Northeast Times

Power plays that funky music

By Rita Char­le­ston
For the Times
Le­gendary funk-soul band Tower of Power will take cen­ter stage at Glen­side’s Keswick Theatre on this com­ing Fri­day and Sat­urday. Also on the bill and in con­cert will be the Av­er­age White Band.
Tour­ing and re­leas­ing al­bums al­most non-stop since they first emerged on the Bay Area mu­sic scene in 1968, Tower of Power is still bring­ing the funk more than 40 years later, and are in de­mand as the back­ing band for le­gendary artists in­clud­ing Elton John, Bon­nie Raitt, Aaron Neville and Santana.
Larry Braggs has been lead vo­cal­ist with the band since Oc­to­ber 2000, but get­ting the gig wasn’t that easy, he said.
“Over time, there had been a lot of lead sing­ers in Tower, but at the time I was try­ing to join up, every oth­er sing­er they au­di­tioned tried to du­plic­ate what oth­ers be­fore them had done. I just de­cided to be my­self.”
But Braggs didn’t real­ize how dif­fi­cult it would be to be­come part of the band.
“When I joined Tower it didn’t take me long to real­ize I was not the mu­si­cian I thought I was. In every oth­er band I was al­ways the front man, the fo­cal point, the one who took every­one else to an­oth­er level. But that’s not how it worked with Tower. Singing is kind of the last ele­ment in the equa­tion. You don’t get that im­pres­sion watch­ing the band. With­in the band, though, trust me, that’s how it is. It’s very hum­bling.”
Still, no mat­ter how hum­bling it might have been, Braggs, 41, a nat­ive of Mis­sis­sippi, al­ways had con­fid­ence in his abil­it­ies, not­ing that he al­ways loved singing and knew he’d grow up to do it pro­fes­sion­ally one day.
“I star­ted singing in the second grade but didn’t know it would be­come my ca­reer un­til I reached col­lege,” he ex­plained. “That’s when a friend of mine told me that no mat­ter what else I might do, noth­ing in life would make me as happy as mak­ing mu­sic. And I knew he was right. Cer­tain people are just built that way, and mak­ing mu­sic brought me so much joy that I knew I had to do it for as long as I could.”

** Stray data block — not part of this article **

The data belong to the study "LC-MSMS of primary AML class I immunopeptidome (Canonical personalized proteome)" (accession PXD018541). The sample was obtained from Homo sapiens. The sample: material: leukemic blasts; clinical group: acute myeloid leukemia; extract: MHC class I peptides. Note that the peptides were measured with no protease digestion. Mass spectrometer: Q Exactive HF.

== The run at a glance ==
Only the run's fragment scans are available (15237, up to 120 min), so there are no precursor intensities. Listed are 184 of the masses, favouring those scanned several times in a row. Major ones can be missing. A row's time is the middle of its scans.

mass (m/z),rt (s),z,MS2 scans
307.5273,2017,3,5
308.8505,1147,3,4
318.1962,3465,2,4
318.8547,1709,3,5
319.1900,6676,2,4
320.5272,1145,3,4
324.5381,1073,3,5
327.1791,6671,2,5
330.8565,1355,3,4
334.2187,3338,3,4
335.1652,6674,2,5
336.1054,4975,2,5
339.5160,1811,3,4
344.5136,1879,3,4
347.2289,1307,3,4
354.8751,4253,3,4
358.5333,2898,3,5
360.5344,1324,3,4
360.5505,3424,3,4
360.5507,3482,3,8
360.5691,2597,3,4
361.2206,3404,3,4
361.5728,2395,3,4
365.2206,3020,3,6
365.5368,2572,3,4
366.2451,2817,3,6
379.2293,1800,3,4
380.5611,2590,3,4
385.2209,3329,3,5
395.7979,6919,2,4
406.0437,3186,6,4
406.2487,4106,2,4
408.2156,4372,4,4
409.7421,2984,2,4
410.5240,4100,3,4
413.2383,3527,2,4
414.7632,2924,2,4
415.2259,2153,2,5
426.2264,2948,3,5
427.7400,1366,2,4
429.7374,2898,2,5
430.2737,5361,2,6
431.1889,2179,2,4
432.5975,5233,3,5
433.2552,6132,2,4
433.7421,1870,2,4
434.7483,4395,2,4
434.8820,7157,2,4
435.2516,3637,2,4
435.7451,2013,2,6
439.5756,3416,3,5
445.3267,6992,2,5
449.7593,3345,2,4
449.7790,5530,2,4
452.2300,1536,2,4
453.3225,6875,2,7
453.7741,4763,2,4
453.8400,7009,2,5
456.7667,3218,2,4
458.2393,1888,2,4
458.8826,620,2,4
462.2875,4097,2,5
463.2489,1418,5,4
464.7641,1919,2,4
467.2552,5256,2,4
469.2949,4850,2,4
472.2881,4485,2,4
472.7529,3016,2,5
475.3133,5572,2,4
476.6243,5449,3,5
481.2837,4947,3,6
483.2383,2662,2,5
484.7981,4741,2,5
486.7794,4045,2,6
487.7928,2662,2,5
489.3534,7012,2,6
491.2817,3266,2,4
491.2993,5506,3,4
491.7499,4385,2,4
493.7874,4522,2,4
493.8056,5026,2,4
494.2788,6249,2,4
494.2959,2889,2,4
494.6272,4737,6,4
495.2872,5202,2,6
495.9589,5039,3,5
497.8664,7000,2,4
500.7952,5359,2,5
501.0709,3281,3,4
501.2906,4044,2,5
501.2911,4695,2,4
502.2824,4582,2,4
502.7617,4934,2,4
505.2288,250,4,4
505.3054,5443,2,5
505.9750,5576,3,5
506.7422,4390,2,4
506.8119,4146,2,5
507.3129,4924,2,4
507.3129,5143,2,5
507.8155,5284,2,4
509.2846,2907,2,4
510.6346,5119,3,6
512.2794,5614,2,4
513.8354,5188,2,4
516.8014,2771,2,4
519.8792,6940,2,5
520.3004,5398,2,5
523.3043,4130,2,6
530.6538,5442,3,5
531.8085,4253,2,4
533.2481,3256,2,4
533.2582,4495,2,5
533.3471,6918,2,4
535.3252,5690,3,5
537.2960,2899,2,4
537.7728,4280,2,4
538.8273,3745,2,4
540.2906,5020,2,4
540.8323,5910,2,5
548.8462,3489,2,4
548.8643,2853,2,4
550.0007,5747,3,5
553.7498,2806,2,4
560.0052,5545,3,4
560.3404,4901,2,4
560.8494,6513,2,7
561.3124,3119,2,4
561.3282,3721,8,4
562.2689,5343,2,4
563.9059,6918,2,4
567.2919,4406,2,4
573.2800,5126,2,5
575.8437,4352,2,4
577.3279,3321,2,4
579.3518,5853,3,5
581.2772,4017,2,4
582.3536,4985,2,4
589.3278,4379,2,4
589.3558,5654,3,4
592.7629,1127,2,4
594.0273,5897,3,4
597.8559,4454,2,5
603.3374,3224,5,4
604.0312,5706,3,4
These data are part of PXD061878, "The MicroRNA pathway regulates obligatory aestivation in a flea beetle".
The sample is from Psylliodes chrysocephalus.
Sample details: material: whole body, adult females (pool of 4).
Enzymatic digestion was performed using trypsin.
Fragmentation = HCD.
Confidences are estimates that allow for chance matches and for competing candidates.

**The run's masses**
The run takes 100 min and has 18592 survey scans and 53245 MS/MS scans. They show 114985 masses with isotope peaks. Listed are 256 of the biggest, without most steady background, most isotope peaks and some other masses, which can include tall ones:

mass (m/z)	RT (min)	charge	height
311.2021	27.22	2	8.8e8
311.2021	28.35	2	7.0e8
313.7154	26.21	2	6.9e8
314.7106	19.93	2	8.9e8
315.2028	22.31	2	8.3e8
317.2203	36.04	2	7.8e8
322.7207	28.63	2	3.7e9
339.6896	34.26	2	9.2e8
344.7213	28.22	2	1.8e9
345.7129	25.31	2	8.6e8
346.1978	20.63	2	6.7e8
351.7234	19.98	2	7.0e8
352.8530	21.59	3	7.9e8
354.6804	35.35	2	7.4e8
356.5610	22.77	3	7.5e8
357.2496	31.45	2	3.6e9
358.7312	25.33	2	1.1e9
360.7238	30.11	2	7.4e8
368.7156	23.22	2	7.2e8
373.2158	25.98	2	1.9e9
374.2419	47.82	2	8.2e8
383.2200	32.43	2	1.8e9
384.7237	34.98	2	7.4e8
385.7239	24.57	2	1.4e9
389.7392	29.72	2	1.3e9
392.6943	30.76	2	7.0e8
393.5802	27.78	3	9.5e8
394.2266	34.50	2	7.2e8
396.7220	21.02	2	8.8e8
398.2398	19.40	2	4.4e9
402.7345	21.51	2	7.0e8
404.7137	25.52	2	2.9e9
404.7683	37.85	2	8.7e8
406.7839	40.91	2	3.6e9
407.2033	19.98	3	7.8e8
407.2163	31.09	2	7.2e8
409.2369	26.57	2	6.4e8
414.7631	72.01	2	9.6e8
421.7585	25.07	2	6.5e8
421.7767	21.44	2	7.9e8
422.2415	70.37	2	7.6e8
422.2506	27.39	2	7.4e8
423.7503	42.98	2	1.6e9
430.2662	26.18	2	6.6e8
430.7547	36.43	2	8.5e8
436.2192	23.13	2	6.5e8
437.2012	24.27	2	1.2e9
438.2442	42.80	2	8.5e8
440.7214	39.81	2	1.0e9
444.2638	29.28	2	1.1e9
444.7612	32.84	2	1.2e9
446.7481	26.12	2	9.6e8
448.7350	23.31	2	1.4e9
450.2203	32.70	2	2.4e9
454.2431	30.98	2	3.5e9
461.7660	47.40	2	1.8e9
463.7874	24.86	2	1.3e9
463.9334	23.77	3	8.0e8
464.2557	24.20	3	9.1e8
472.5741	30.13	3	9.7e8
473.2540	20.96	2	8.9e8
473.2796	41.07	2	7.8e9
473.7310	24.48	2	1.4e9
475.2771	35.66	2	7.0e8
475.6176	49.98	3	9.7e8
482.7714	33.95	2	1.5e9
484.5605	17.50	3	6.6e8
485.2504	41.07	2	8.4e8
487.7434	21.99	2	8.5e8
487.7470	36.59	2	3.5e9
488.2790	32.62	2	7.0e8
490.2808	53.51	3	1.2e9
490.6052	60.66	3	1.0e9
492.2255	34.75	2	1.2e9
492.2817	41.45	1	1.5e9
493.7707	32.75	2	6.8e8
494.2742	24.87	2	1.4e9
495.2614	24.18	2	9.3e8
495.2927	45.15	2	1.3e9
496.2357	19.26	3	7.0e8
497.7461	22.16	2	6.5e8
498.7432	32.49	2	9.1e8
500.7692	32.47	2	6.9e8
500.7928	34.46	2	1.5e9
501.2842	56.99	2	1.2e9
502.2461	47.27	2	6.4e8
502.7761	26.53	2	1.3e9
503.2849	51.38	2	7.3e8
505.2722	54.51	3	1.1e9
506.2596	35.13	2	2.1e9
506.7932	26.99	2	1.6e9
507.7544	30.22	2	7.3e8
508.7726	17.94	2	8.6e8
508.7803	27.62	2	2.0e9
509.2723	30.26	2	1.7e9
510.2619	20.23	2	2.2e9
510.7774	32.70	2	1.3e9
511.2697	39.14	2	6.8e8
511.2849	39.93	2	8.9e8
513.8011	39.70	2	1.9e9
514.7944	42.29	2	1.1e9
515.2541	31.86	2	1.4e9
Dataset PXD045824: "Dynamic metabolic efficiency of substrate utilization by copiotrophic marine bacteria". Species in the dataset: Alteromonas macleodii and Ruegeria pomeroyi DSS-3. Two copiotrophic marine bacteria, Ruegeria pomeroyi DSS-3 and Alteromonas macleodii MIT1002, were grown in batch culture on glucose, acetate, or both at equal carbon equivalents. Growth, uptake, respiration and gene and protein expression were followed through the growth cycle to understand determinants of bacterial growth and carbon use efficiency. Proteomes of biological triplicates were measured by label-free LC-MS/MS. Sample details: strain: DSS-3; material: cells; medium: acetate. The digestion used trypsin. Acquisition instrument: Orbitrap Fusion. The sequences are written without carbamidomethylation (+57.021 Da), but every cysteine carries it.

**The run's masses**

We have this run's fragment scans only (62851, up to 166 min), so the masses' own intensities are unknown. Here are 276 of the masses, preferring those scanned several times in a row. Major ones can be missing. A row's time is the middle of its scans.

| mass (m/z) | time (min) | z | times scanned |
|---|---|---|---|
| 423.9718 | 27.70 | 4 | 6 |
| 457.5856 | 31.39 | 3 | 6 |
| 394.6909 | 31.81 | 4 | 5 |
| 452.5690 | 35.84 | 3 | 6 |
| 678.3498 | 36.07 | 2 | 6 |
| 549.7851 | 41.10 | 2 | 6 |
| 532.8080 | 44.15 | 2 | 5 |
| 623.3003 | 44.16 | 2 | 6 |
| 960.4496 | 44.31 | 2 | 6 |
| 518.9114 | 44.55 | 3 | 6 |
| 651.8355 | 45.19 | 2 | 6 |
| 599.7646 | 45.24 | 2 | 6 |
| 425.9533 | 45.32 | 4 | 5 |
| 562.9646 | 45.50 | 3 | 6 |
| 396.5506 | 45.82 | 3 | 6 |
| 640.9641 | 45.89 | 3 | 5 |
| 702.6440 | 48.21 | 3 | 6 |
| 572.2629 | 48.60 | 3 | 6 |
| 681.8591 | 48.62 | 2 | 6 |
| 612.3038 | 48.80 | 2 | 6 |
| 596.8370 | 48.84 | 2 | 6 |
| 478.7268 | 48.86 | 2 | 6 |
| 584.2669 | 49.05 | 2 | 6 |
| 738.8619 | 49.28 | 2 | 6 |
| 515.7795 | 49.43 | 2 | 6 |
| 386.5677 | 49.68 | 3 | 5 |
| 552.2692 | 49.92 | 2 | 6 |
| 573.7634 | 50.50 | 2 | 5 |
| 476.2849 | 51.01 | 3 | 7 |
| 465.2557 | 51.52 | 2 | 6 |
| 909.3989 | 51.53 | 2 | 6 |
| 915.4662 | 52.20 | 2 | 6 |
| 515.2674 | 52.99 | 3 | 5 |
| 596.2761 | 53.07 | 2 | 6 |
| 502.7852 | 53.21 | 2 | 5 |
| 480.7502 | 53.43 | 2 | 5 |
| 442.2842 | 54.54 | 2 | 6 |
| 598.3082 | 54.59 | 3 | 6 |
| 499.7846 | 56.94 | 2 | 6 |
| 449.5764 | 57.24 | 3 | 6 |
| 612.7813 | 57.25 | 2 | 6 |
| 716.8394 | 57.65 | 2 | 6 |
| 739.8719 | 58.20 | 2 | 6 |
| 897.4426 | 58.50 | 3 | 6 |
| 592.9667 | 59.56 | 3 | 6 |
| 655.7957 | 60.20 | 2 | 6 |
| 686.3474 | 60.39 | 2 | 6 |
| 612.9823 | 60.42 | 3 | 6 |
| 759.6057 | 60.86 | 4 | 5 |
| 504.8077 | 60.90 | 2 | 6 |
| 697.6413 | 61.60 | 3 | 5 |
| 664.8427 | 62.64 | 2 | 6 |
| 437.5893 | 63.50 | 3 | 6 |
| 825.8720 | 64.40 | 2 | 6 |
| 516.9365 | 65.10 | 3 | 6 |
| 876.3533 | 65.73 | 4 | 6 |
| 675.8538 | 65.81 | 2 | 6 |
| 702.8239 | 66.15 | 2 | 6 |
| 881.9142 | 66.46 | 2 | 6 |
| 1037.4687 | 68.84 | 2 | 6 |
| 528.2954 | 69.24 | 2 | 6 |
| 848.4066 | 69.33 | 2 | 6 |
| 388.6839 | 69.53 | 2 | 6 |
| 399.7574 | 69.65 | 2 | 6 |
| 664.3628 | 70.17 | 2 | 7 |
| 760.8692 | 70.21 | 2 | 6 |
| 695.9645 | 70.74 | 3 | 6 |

So when the op­por­tun­ity to sing with Tower came about Bragg was ex­cited — un­til he real­ized he would be on pro­ba­tion.
“When the sing­er be­fore me was fired, they called me to join the band — tem­por­ar­ily,” he said. “They fired the guy they really wanted and asked if I could do the shows that were com­ing up, and I said sure. But that meant I had to learn eight­een to twenty songs to sing with them quickly and without any re­hears­al or any­thing. I just came in as a re­place­ment un­til they could find someone they really wanted.”
With any oth­er man, that might have been a hard pill to swal­low, but not with Braggs.
“I know there were com­par­is­ons and a lot of them,” he said, “but I didn’t care. When mu­si­cians are look­ing for a gig they just do what has to be done. Some­times when a band is look­ing for a sing­er, they’re look­ing for the per­fect per­son. But I didn’t think about how that would work. I was just try­ing to learn all the songs I could when I was on tour with the band and keep go­ing. And on that tour I could see the audi­ence loved me and were very, very happy with my per­form­ance.”
That was 12 years ago, and Braggs and the Tower of Power are still go­ing strong with each oth­er. The band it­self cel­eb­rated some 44 years to­geth­er. And the reas­on they are still gong strong is a little bit of a mys­tery.
“But I think it may be be­cause people still at­tach memor­ies to songs by the band,” Braggs said. “Over the years, Tower has set in­cred­ible stand­ards and have achieved a sort of a cult status. It’s a mu­si­cians’ band — mu­si­cians play in it and mu­si­cians come to see us. Berklee Col­lege in Bo­ston even has a course ded­ic­ated to the dy­nam­ics of the band. The Tower name is known around the world.”
As for Braggs him­self, he has a ma­jor goal: “To make the group for­get every sing­er they’ve ever had. Over the years, I’ve been in many bands, and this is an­oth­er step up on play­ing on yet an­oth­er level. But I still don’t con­sider my­self a suc­cess.”
And when will he ac­cept the title?
“I’m not sure,” he said. “Today, I’m just a hard-work­ing sing­er who’s still per­fect­ing my craft. But I know one thing for sure. Real suc­cess will come when I have the abil­ity to give back to the com­munity and make the world a much bet­ter place to live in.”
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